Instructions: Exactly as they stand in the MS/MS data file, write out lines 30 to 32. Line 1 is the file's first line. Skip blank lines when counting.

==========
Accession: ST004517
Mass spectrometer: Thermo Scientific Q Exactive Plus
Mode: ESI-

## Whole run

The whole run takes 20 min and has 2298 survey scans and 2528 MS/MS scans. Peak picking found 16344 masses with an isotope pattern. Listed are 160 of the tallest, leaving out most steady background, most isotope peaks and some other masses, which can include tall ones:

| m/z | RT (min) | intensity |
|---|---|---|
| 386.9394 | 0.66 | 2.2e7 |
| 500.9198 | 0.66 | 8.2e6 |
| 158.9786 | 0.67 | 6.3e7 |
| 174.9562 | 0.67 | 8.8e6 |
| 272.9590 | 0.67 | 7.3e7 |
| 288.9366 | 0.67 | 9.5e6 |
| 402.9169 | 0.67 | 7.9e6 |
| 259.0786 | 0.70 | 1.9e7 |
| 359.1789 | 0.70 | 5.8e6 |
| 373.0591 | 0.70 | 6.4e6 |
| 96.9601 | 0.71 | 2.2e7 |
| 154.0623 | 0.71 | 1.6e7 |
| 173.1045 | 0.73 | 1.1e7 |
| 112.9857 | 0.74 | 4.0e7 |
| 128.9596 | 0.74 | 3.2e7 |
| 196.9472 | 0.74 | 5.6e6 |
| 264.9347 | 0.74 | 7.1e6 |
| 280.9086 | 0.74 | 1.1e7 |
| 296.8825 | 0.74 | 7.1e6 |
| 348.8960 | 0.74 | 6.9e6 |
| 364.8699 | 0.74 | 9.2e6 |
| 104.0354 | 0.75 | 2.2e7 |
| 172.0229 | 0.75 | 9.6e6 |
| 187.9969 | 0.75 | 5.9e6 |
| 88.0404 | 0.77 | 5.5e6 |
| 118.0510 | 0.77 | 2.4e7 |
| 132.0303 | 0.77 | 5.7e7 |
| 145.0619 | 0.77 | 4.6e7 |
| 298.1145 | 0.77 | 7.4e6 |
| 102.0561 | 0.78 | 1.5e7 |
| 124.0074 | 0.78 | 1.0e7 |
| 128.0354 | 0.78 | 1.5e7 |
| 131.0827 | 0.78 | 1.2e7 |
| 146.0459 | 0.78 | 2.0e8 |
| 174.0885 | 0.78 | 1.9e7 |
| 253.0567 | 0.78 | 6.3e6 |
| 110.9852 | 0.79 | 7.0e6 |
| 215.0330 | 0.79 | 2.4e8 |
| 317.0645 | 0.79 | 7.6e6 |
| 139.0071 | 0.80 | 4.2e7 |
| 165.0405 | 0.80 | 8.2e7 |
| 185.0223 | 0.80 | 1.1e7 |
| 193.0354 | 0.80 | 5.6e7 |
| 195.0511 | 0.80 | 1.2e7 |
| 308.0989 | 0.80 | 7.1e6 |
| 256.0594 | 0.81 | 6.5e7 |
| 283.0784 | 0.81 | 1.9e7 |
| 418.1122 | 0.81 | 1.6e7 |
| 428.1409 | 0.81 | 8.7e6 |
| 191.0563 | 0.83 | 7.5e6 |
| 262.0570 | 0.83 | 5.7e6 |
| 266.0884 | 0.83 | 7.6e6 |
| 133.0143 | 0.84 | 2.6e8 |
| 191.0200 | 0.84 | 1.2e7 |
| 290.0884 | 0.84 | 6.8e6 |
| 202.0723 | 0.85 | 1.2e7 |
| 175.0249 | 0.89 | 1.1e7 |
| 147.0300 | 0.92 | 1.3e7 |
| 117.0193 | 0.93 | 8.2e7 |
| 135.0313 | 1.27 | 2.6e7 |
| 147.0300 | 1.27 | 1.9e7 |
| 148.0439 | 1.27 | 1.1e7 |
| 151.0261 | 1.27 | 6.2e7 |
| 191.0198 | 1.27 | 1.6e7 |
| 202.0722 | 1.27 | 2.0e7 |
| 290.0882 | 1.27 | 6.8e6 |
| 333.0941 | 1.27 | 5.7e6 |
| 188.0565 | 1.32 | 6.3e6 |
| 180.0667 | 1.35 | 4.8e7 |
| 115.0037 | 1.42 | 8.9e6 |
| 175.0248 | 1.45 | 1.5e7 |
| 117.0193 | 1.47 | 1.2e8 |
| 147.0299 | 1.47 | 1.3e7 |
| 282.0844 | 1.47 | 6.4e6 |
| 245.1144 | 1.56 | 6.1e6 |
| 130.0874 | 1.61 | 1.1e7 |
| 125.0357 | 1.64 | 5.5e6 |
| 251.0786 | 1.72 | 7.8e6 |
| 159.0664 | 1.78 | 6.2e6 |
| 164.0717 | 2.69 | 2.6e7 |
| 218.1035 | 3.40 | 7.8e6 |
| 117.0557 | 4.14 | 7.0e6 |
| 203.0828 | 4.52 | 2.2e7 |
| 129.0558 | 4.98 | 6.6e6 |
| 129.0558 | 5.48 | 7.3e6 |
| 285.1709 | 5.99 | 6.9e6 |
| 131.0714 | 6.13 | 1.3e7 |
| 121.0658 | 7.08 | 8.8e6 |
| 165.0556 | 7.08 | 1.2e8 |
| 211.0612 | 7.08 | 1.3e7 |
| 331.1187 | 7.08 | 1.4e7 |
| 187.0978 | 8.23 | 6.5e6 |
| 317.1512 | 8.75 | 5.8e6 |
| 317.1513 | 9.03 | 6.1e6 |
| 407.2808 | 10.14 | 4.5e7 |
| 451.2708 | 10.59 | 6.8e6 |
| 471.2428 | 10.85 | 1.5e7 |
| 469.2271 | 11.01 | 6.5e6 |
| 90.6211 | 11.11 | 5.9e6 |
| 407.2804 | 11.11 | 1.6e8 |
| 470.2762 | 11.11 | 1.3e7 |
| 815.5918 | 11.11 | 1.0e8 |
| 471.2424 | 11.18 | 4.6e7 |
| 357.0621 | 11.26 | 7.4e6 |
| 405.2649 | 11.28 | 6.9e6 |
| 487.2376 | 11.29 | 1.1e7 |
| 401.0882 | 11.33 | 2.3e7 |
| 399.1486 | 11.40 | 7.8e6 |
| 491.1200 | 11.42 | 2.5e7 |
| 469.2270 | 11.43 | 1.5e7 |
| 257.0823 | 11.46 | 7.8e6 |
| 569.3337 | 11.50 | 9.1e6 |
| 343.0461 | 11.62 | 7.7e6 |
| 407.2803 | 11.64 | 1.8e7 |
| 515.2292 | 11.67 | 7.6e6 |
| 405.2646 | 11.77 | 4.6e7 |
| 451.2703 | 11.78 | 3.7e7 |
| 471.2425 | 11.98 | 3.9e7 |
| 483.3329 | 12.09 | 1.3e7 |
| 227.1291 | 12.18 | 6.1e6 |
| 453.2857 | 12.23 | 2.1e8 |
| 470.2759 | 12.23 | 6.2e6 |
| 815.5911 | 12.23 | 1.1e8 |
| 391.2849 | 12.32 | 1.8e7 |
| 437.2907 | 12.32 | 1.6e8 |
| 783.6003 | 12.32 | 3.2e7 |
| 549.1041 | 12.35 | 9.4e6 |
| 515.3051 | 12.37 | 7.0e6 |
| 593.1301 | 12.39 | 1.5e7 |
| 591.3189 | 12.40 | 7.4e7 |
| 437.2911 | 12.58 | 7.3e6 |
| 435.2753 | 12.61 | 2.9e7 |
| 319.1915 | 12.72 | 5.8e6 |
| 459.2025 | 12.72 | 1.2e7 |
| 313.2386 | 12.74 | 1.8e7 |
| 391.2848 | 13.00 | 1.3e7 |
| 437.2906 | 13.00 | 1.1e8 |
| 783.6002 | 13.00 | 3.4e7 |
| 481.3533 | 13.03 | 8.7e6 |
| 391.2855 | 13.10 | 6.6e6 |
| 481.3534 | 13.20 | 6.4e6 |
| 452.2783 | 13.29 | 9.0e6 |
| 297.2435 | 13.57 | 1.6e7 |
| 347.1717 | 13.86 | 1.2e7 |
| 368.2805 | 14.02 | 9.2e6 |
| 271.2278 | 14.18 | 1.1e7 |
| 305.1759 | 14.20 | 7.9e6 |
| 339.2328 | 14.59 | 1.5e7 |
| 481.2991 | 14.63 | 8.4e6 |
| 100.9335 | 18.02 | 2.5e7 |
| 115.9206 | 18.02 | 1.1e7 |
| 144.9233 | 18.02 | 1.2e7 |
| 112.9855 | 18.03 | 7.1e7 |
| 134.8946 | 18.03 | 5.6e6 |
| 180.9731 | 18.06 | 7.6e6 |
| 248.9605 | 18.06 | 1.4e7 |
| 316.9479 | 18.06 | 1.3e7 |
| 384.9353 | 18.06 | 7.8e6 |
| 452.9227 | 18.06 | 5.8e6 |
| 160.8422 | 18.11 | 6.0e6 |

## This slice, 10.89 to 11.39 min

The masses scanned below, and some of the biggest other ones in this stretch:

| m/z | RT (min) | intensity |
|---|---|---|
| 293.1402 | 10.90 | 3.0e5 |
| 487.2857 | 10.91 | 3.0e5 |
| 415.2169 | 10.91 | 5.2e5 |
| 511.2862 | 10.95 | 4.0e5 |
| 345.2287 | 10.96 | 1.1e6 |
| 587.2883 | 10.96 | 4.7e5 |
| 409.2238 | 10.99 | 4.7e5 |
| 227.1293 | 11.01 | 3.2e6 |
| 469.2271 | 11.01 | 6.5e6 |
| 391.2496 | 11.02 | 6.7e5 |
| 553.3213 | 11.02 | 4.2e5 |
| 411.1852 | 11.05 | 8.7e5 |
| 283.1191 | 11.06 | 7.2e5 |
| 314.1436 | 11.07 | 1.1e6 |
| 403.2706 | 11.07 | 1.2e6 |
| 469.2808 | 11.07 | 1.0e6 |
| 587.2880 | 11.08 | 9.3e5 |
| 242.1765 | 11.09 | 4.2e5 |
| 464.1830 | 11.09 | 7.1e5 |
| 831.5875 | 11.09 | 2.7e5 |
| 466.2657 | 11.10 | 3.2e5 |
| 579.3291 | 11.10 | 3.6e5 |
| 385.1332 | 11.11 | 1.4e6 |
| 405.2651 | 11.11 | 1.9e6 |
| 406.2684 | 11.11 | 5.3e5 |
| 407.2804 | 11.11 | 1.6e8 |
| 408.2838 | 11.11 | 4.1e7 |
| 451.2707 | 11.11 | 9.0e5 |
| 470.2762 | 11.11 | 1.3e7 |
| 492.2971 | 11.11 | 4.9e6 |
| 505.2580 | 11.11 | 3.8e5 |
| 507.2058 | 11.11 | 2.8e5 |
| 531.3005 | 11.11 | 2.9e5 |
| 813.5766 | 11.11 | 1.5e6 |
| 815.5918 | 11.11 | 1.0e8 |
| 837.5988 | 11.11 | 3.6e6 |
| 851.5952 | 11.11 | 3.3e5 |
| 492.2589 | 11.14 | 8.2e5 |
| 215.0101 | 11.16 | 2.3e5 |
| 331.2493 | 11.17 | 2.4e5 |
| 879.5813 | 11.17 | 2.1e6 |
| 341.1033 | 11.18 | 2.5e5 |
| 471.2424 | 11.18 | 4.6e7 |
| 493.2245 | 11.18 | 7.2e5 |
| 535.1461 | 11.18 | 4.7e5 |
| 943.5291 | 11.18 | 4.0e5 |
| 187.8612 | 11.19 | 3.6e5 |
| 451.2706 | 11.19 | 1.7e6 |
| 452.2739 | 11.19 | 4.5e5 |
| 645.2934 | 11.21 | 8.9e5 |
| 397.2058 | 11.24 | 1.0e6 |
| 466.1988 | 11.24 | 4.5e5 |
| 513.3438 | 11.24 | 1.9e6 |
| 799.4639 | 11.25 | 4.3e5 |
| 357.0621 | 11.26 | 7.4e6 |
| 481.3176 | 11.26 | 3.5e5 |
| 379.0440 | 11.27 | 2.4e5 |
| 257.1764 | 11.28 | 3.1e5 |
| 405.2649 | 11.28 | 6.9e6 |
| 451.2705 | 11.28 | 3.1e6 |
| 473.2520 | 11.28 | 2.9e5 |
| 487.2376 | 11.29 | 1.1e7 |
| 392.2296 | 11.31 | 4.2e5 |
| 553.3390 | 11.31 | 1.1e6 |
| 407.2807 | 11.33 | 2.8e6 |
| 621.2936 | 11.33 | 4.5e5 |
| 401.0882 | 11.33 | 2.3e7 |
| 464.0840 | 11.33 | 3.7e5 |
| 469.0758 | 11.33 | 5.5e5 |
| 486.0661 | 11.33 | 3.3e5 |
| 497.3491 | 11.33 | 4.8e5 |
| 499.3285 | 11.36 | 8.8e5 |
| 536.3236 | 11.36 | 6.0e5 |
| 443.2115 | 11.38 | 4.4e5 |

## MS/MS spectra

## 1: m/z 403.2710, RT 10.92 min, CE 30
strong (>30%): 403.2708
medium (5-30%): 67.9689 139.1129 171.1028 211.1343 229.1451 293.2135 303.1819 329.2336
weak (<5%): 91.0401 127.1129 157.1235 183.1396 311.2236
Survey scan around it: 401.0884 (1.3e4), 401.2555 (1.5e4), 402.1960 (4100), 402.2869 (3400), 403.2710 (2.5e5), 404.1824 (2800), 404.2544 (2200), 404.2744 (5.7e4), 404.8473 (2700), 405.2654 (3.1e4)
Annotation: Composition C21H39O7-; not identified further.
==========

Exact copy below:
| 172.0229 | 0.75 | 9.6e6 |
| 187.9969 | 0.75 | 5.9e6 |
| 88.0404 | 0.77 | 5.5e6 |